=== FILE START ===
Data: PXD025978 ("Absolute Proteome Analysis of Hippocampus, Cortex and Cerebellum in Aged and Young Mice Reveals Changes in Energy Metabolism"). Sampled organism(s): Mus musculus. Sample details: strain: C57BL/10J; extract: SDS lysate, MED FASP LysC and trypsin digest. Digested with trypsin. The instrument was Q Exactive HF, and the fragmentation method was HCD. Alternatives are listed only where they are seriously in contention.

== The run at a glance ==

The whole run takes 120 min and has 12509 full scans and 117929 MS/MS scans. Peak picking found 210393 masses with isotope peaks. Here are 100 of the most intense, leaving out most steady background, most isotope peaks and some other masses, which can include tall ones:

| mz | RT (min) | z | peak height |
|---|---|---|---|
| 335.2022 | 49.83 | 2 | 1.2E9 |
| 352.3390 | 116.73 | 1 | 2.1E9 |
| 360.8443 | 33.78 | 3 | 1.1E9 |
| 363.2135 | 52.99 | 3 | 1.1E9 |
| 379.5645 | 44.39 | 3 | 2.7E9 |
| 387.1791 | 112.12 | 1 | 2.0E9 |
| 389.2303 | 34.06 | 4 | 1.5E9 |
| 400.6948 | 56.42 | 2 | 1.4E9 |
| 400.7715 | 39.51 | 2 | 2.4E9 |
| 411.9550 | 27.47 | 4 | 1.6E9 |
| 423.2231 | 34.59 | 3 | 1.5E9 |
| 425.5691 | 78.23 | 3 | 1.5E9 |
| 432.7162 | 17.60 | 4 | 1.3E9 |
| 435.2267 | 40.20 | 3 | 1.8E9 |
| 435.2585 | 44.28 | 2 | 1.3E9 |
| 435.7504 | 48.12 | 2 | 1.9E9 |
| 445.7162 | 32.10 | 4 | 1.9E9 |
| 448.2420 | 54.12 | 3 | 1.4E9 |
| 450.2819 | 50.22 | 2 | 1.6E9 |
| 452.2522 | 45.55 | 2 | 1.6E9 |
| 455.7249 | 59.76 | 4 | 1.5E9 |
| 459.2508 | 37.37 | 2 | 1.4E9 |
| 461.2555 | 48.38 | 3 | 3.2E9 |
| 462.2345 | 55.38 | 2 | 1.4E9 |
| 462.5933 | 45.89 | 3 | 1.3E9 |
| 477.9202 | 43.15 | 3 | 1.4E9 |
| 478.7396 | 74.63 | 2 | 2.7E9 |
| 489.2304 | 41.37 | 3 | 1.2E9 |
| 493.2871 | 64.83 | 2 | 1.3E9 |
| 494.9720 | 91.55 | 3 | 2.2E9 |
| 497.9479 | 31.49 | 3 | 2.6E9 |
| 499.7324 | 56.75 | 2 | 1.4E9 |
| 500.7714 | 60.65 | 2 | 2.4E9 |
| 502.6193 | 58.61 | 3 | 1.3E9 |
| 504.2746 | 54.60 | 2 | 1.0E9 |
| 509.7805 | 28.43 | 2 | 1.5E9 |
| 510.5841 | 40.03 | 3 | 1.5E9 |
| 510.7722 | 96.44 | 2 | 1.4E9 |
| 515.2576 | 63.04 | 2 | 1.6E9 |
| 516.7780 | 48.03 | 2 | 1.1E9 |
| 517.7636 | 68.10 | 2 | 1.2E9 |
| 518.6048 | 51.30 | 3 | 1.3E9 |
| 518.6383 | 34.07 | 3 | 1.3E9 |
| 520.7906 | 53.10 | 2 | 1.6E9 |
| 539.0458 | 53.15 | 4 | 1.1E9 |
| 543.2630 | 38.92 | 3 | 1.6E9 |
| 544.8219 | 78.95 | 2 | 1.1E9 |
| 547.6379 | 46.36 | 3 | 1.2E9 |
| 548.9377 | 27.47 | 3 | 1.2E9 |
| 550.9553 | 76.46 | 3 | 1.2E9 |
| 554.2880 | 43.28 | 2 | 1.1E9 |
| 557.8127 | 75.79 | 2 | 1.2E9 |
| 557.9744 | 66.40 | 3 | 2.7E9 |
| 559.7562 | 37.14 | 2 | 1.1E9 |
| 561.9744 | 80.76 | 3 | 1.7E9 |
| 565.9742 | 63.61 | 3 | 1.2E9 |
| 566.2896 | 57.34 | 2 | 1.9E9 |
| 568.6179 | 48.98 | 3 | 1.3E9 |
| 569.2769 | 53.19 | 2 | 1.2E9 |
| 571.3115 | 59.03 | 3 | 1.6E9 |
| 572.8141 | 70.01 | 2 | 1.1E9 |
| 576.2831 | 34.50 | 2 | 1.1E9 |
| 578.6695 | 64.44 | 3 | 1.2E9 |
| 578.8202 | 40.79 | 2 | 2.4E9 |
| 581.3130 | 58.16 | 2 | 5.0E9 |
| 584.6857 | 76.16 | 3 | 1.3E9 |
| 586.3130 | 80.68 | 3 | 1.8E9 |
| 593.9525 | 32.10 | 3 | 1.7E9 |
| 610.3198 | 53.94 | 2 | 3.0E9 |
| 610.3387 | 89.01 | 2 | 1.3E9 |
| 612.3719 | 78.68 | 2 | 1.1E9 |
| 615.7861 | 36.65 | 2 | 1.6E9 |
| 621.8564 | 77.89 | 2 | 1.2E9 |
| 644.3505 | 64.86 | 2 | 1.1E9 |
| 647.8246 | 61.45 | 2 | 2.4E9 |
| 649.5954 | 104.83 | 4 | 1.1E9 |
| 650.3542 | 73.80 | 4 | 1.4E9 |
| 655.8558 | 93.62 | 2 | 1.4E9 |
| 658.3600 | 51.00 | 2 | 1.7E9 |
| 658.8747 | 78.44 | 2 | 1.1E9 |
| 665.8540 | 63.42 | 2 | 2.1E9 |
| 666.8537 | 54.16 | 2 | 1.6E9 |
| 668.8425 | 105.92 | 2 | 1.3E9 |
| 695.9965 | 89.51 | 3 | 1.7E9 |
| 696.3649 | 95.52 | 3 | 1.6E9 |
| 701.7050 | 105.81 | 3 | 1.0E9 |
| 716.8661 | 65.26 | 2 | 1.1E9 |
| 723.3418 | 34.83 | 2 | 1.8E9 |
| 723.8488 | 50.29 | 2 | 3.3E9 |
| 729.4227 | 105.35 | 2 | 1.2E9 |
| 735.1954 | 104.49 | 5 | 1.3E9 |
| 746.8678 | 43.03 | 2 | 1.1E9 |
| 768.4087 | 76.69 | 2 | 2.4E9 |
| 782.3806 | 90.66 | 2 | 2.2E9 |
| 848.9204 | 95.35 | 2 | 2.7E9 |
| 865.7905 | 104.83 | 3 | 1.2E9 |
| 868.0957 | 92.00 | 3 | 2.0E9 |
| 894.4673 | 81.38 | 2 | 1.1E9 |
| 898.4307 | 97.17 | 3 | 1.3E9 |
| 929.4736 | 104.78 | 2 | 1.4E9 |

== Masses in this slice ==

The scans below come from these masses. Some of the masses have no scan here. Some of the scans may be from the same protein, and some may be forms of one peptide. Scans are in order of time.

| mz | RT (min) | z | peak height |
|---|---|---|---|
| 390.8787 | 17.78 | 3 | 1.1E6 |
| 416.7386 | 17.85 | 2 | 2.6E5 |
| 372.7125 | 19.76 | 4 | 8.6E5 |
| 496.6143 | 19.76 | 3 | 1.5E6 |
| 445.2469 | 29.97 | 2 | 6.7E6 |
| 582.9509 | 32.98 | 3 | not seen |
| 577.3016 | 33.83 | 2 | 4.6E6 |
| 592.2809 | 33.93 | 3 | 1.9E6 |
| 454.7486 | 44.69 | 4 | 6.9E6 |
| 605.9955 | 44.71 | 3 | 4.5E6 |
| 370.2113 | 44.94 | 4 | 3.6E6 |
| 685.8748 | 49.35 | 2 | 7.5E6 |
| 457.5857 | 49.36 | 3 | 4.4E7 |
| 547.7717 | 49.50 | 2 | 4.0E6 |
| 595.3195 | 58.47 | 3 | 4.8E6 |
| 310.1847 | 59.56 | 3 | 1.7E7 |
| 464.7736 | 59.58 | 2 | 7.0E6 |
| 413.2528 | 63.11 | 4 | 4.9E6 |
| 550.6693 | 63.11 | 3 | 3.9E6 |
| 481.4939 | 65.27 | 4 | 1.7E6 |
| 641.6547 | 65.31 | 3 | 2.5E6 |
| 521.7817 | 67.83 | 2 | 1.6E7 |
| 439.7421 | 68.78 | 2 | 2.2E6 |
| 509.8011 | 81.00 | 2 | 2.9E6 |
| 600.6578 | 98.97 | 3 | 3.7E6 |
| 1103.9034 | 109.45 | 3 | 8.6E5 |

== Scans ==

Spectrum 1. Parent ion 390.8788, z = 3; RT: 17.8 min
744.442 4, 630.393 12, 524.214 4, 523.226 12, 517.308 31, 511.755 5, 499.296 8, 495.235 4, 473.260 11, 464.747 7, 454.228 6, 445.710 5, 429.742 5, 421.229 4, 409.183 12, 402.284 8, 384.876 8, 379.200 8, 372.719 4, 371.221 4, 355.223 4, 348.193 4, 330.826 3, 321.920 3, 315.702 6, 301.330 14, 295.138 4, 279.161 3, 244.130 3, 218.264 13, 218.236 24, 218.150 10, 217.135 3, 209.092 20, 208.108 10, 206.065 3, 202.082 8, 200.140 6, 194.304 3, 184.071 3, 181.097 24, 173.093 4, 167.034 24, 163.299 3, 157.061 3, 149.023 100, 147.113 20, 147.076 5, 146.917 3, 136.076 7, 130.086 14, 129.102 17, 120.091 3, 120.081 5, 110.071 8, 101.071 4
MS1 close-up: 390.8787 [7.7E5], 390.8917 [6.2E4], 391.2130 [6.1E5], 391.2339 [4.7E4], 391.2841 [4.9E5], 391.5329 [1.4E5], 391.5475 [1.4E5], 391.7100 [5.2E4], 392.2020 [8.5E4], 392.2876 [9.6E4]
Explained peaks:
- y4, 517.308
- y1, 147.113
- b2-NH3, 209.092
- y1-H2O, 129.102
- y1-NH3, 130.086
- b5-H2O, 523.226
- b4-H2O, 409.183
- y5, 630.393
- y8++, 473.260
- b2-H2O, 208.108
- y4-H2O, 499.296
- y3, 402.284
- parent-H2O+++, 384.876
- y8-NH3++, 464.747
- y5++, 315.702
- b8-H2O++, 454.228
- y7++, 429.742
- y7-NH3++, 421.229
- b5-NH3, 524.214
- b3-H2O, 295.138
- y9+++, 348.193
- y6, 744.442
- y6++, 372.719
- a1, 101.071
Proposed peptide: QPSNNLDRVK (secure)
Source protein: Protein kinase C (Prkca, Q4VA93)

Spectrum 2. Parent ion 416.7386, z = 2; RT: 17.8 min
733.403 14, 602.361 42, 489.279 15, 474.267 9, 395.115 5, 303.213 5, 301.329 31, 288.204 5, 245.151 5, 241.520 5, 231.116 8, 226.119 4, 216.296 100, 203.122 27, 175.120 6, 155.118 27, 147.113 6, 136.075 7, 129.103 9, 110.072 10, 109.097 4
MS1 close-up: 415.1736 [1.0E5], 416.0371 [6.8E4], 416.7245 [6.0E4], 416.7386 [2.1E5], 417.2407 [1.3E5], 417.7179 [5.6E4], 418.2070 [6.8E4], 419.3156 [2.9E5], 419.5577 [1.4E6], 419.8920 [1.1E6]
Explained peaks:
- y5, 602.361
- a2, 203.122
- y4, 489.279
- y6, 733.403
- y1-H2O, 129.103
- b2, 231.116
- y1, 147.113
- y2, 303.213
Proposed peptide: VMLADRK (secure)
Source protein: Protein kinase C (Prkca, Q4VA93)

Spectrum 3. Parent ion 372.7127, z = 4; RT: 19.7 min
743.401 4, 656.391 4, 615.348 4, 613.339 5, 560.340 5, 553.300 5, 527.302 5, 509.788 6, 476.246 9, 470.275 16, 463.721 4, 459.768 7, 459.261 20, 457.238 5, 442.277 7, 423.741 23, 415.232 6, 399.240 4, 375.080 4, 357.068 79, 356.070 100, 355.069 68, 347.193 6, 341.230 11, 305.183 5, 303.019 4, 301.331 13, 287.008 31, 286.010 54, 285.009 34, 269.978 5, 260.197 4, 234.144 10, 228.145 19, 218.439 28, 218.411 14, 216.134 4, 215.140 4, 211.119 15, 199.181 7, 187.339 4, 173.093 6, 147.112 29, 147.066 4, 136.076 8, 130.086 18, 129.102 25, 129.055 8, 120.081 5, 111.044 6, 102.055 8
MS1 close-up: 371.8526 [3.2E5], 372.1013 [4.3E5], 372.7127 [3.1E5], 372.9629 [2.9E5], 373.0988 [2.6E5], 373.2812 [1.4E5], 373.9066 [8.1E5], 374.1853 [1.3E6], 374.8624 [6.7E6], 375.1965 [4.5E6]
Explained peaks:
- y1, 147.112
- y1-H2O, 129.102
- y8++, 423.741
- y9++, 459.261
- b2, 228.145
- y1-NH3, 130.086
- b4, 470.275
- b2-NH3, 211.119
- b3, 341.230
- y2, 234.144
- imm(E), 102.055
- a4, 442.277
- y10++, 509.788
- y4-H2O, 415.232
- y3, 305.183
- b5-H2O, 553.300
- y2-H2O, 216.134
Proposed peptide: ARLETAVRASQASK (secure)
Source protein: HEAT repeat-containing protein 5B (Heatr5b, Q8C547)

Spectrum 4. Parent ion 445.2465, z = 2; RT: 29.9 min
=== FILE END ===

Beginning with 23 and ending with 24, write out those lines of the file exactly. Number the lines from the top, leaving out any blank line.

| 448.2420 | 54.12 | 3 | 1.4E9 |
| 450.2819 | 50.22 | 2 | 1.6E9 |